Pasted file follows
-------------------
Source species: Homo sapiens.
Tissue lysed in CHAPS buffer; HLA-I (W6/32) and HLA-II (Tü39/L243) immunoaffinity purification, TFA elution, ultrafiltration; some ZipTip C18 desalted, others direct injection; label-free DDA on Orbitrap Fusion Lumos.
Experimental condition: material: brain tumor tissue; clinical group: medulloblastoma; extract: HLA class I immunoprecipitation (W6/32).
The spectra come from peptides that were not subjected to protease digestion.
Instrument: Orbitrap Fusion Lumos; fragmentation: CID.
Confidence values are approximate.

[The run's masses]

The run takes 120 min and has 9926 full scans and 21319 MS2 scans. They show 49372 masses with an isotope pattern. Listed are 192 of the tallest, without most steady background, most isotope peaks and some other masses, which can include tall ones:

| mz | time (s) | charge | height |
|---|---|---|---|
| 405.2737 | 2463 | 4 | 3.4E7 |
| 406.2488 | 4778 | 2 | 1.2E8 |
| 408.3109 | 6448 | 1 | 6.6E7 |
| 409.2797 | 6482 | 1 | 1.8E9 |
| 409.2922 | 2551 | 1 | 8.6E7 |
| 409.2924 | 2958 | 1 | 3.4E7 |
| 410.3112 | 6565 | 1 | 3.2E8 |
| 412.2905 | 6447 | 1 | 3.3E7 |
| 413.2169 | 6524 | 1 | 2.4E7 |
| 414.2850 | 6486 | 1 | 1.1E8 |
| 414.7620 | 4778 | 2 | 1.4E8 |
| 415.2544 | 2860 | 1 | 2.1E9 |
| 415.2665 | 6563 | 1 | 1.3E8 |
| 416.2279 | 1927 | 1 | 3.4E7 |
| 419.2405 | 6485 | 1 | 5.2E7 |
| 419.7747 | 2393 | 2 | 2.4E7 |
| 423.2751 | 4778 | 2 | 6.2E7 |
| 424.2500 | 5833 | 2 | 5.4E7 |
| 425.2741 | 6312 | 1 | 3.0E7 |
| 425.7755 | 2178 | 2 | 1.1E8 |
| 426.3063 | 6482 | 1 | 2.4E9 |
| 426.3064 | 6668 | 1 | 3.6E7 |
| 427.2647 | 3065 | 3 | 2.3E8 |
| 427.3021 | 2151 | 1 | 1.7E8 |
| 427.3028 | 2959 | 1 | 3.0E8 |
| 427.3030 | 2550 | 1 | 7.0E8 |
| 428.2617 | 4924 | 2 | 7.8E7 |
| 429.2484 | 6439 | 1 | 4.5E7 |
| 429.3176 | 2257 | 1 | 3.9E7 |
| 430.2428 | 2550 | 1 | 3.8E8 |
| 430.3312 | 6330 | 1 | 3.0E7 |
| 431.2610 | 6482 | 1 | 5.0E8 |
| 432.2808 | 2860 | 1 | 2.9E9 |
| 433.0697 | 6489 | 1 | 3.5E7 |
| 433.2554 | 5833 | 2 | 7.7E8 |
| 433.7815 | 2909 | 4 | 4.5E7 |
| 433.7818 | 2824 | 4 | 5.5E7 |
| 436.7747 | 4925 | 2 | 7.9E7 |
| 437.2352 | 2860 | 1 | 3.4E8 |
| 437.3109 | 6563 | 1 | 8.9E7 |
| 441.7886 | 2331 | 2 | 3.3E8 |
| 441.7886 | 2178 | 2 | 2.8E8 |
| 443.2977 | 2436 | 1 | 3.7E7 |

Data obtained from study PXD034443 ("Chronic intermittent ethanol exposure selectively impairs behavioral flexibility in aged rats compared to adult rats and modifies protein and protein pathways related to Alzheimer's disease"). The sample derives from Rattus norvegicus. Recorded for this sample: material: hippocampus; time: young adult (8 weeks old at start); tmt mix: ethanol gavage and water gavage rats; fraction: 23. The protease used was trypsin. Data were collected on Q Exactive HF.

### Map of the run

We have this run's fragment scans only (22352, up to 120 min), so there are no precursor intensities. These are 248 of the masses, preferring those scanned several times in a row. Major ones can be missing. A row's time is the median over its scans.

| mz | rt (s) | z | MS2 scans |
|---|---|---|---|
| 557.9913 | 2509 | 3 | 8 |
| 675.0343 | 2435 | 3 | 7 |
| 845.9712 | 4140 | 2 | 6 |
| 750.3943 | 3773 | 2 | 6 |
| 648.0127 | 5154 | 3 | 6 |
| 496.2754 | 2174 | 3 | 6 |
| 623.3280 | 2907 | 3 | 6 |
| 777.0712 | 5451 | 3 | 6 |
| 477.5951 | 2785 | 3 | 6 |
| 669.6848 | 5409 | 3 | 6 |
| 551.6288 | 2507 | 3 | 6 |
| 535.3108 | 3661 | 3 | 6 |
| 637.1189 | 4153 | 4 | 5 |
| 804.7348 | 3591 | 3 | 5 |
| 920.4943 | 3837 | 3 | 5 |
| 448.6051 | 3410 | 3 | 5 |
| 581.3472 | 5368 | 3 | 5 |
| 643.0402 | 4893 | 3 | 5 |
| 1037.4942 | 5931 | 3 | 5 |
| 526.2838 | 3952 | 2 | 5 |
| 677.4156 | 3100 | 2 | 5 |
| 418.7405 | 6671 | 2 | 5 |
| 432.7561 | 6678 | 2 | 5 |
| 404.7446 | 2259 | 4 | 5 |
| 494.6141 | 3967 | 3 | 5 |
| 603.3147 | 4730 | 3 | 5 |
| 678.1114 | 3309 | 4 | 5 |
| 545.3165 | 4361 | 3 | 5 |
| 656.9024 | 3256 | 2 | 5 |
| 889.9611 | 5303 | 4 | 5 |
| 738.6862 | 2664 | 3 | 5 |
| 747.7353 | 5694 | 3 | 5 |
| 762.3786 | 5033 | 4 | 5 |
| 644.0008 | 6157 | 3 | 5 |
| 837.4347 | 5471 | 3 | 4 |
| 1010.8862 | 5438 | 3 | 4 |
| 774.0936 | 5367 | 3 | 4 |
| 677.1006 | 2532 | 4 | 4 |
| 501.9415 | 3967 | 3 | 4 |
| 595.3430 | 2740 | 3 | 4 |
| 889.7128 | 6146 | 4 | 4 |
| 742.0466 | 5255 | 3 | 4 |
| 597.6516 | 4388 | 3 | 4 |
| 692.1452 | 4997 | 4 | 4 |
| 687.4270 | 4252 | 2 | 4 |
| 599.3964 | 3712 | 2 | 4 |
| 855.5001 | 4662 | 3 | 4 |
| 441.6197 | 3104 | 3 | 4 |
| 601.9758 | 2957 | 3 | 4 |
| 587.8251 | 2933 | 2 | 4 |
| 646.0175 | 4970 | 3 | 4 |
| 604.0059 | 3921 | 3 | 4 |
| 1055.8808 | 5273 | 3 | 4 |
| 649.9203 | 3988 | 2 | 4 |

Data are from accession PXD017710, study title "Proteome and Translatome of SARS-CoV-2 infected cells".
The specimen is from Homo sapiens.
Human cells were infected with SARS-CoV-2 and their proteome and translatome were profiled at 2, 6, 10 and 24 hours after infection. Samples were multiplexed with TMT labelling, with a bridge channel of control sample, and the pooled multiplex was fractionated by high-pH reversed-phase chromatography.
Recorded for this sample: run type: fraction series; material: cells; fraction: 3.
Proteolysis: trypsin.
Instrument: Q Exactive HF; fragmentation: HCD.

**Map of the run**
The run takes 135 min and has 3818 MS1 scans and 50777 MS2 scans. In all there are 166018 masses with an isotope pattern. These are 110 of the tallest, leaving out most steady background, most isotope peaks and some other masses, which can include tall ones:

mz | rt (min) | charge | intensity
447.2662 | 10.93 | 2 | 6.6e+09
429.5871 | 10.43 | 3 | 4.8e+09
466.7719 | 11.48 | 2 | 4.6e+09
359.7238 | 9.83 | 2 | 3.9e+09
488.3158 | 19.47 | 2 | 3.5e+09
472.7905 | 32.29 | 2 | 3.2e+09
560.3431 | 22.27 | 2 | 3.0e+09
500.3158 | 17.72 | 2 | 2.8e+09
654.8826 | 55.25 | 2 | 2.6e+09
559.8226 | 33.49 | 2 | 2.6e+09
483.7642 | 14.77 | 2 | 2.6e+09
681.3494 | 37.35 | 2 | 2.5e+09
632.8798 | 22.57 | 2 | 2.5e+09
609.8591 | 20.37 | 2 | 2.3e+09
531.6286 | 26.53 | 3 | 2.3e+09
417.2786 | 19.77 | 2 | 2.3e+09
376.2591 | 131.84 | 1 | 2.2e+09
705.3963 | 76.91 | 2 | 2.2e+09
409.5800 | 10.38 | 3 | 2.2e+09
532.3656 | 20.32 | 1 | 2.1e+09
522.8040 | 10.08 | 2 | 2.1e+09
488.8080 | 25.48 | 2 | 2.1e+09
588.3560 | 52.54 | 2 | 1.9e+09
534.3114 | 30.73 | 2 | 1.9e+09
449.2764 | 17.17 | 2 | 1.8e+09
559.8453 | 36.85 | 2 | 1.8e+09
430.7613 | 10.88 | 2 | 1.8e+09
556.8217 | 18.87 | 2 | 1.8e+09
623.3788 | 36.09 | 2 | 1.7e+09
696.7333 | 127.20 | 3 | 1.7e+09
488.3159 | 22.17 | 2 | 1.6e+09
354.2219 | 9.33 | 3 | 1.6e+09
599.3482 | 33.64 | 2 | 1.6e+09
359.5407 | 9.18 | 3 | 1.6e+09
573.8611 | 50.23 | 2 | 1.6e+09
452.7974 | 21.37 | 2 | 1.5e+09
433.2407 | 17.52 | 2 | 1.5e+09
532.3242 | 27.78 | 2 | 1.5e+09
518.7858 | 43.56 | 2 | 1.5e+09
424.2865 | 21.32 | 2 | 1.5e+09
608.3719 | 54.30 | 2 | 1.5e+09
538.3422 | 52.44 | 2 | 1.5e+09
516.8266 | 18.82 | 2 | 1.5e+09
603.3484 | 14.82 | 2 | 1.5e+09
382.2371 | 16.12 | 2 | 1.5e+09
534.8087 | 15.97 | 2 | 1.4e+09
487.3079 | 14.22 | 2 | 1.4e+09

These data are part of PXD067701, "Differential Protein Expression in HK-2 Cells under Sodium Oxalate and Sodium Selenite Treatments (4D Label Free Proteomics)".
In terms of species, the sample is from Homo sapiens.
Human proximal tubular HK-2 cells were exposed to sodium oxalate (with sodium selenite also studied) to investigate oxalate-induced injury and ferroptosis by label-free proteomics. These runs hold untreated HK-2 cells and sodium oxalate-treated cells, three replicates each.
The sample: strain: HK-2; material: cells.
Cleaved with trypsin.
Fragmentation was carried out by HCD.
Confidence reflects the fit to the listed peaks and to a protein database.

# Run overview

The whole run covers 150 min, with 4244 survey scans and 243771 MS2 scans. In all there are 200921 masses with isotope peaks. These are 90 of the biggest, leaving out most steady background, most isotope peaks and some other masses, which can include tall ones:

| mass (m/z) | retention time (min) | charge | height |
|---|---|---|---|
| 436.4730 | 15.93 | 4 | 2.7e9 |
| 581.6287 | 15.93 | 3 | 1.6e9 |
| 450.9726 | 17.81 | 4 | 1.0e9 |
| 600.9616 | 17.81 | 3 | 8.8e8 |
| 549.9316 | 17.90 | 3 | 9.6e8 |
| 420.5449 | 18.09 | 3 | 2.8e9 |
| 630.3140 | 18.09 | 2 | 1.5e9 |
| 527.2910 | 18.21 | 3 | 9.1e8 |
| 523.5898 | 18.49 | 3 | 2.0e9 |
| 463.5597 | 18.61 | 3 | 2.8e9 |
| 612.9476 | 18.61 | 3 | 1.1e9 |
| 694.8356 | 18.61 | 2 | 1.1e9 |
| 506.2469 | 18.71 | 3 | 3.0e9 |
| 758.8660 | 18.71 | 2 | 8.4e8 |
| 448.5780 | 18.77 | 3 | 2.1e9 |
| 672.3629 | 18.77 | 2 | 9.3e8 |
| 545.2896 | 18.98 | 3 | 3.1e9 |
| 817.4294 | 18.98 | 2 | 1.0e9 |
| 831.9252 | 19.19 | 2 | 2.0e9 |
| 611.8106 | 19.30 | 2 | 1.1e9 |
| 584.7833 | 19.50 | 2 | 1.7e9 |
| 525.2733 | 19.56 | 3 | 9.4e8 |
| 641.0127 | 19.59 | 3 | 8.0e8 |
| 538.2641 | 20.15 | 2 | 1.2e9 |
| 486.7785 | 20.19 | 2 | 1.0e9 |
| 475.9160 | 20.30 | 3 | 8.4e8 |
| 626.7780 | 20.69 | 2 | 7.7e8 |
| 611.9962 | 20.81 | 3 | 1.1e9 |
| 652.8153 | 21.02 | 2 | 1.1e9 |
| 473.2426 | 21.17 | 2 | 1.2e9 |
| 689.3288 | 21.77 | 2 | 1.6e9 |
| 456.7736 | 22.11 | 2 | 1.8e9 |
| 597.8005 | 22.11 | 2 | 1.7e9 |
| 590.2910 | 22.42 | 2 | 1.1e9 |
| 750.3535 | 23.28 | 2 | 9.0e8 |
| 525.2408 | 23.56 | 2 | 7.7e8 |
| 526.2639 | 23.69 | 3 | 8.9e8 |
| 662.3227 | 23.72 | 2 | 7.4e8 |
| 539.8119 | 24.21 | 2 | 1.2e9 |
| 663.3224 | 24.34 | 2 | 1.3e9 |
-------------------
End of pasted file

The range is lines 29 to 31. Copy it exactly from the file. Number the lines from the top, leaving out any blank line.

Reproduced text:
| 425.2741 | 6312 | 1 | 3.0E7 |
| 425.7755 | 2178 | 2 | 1.1E8 |
| 426.3063 | 6482 | 1 | 2.4E9 |